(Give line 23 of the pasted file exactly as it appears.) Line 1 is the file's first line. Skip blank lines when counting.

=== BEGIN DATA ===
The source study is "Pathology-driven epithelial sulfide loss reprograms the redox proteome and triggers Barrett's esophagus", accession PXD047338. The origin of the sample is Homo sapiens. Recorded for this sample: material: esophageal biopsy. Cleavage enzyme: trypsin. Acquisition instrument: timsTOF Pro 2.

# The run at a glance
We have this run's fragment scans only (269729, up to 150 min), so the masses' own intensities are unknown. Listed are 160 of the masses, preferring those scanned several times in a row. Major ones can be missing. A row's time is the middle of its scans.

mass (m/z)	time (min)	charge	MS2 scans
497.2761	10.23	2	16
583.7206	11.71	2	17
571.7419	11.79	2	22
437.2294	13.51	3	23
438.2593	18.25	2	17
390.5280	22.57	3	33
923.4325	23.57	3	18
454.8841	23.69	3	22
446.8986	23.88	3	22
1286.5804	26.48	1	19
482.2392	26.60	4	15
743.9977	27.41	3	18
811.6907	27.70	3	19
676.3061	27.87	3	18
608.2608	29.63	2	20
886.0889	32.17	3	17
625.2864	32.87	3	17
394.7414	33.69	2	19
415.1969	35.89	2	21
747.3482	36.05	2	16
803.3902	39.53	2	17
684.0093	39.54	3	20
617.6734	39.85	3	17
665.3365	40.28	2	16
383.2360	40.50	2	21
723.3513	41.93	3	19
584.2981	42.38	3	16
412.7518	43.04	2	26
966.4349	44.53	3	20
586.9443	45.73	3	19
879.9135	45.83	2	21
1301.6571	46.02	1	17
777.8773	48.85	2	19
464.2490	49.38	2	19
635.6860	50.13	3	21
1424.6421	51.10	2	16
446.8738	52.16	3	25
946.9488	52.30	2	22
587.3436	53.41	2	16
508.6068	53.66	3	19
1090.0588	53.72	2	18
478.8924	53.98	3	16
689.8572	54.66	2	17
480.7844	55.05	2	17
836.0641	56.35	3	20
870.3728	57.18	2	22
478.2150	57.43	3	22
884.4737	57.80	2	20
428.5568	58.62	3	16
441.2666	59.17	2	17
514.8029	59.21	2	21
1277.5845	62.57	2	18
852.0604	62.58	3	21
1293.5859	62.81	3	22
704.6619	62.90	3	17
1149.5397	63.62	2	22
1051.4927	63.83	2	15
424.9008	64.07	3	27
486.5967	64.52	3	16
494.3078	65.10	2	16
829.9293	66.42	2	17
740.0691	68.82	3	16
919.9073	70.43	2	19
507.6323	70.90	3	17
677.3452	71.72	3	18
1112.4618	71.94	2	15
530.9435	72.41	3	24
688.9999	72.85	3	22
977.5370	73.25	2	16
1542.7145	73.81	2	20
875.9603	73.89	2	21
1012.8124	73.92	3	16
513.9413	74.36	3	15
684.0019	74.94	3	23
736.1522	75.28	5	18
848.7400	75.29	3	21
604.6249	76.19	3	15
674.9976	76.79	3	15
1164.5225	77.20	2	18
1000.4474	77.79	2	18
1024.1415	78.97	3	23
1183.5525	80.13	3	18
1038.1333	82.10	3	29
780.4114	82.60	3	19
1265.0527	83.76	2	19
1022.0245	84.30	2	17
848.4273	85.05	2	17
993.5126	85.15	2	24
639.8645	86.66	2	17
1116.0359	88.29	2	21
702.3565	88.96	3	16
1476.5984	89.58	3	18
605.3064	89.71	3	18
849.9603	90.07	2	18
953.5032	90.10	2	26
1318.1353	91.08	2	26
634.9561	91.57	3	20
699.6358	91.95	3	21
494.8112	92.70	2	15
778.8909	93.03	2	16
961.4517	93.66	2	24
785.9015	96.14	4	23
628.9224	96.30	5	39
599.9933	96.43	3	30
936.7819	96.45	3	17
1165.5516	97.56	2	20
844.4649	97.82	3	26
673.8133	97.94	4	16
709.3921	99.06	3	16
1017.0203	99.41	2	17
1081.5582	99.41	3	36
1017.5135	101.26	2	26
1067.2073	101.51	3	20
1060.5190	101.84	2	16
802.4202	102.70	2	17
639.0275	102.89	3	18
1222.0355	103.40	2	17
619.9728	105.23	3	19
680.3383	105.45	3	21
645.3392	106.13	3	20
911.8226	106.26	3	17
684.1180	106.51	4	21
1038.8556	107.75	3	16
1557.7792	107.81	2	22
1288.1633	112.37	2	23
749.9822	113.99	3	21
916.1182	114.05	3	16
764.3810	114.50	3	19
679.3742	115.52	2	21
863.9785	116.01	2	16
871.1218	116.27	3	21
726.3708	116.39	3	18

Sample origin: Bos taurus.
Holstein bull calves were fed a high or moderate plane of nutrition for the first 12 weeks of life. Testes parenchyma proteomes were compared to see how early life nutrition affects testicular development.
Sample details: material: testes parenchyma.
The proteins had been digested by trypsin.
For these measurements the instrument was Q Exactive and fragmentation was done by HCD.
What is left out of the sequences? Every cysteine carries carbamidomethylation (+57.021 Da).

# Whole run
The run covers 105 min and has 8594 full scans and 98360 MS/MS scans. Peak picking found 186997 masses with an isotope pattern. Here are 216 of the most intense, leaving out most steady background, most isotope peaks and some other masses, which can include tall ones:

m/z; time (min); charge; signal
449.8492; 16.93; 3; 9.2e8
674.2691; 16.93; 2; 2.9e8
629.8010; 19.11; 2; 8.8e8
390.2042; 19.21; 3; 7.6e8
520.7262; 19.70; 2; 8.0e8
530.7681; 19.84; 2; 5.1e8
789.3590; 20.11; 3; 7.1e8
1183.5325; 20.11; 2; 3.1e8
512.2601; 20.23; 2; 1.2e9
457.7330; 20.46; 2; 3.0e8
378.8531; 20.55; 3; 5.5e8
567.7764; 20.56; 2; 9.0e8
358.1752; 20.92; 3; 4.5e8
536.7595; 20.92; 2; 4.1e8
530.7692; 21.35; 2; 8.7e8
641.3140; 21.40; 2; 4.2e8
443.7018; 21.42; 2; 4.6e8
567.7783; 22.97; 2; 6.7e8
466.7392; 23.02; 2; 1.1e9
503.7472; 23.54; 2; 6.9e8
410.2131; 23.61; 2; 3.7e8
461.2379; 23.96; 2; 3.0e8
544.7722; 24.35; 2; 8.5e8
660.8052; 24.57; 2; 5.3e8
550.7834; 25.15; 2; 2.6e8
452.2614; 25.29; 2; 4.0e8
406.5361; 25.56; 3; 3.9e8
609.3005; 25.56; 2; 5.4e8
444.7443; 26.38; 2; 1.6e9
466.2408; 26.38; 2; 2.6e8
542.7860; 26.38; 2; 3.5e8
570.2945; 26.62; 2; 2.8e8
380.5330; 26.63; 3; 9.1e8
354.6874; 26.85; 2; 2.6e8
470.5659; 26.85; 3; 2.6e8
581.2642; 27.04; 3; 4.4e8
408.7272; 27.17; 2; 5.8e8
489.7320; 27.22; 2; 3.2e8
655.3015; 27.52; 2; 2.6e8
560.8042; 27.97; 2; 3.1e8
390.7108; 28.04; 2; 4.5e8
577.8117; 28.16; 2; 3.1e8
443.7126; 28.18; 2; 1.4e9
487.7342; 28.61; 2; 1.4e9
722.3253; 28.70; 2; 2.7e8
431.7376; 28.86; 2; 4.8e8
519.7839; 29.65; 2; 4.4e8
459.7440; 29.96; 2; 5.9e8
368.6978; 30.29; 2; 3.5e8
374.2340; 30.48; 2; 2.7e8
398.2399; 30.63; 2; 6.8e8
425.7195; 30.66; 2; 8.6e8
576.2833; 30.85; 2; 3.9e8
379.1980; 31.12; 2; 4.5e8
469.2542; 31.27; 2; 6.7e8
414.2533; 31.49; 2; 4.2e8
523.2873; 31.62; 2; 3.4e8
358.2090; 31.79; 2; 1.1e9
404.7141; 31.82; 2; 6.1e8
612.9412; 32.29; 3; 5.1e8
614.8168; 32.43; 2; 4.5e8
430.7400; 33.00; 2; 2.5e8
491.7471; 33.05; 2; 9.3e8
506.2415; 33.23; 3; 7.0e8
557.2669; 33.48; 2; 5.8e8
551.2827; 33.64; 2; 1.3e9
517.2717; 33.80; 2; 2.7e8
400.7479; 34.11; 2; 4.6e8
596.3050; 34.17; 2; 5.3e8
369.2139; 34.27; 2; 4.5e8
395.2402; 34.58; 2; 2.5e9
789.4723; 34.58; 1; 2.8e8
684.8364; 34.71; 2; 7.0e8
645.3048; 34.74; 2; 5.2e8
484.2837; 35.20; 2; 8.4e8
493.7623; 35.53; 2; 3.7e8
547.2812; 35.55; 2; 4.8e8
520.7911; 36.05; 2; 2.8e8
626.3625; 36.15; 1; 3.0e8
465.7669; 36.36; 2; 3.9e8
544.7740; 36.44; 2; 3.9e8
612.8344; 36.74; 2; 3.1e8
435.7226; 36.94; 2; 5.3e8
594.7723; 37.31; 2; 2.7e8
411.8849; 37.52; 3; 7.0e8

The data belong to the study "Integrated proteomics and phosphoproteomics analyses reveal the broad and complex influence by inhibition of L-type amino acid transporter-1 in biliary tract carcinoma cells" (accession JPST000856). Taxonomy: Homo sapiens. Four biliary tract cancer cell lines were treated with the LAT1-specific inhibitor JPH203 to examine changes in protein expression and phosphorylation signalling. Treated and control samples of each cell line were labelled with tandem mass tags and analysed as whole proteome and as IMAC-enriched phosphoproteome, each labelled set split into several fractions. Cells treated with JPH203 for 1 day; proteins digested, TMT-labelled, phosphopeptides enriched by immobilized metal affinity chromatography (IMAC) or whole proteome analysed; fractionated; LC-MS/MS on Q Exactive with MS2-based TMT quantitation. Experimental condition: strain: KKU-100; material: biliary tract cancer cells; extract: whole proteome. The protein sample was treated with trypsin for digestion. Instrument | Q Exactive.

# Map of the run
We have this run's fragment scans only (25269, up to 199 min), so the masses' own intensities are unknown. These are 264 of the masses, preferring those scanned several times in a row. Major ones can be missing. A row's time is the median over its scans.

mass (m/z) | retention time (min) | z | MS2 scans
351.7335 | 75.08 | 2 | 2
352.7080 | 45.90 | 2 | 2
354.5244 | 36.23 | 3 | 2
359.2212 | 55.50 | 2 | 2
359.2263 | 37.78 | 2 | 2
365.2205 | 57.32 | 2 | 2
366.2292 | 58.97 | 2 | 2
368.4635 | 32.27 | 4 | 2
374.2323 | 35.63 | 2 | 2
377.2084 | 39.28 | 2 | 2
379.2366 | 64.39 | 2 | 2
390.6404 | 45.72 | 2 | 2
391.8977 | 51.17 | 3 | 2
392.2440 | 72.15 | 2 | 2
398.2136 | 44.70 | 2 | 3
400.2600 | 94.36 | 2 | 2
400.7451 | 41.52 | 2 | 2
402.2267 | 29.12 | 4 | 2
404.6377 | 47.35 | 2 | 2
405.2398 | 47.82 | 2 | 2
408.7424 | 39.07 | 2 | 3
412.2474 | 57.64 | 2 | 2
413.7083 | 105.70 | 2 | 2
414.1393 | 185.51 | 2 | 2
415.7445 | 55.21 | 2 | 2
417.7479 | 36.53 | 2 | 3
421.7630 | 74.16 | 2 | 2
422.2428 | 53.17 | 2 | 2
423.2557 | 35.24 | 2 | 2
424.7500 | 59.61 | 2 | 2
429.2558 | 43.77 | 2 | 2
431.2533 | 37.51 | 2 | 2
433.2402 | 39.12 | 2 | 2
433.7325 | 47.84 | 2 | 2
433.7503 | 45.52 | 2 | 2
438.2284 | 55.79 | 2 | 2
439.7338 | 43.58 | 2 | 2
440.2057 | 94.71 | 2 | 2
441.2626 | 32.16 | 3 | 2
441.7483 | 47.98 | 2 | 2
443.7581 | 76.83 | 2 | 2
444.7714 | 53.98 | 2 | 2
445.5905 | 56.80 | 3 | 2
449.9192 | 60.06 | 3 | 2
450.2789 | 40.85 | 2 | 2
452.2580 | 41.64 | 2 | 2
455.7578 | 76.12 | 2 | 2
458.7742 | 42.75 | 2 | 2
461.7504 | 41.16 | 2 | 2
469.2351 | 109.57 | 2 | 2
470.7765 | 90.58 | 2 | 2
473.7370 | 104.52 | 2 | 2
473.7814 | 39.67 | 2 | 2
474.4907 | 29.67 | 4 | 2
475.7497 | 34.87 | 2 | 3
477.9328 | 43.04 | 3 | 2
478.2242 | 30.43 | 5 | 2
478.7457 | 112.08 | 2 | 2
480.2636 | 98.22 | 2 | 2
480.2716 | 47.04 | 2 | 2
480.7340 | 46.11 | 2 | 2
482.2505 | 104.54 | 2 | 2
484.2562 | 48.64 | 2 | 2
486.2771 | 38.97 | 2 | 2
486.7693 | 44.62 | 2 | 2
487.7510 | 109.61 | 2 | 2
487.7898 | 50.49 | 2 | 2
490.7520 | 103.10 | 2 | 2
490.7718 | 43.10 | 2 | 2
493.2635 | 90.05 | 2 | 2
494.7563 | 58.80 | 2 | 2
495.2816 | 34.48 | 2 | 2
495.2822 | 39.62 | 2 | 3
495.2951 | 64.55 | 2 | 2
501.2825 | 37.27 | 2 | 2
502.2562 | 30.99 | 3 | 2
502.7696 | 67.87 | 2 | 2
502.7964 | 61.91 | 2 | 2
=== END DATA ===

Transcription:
415.1969	35.89	2	21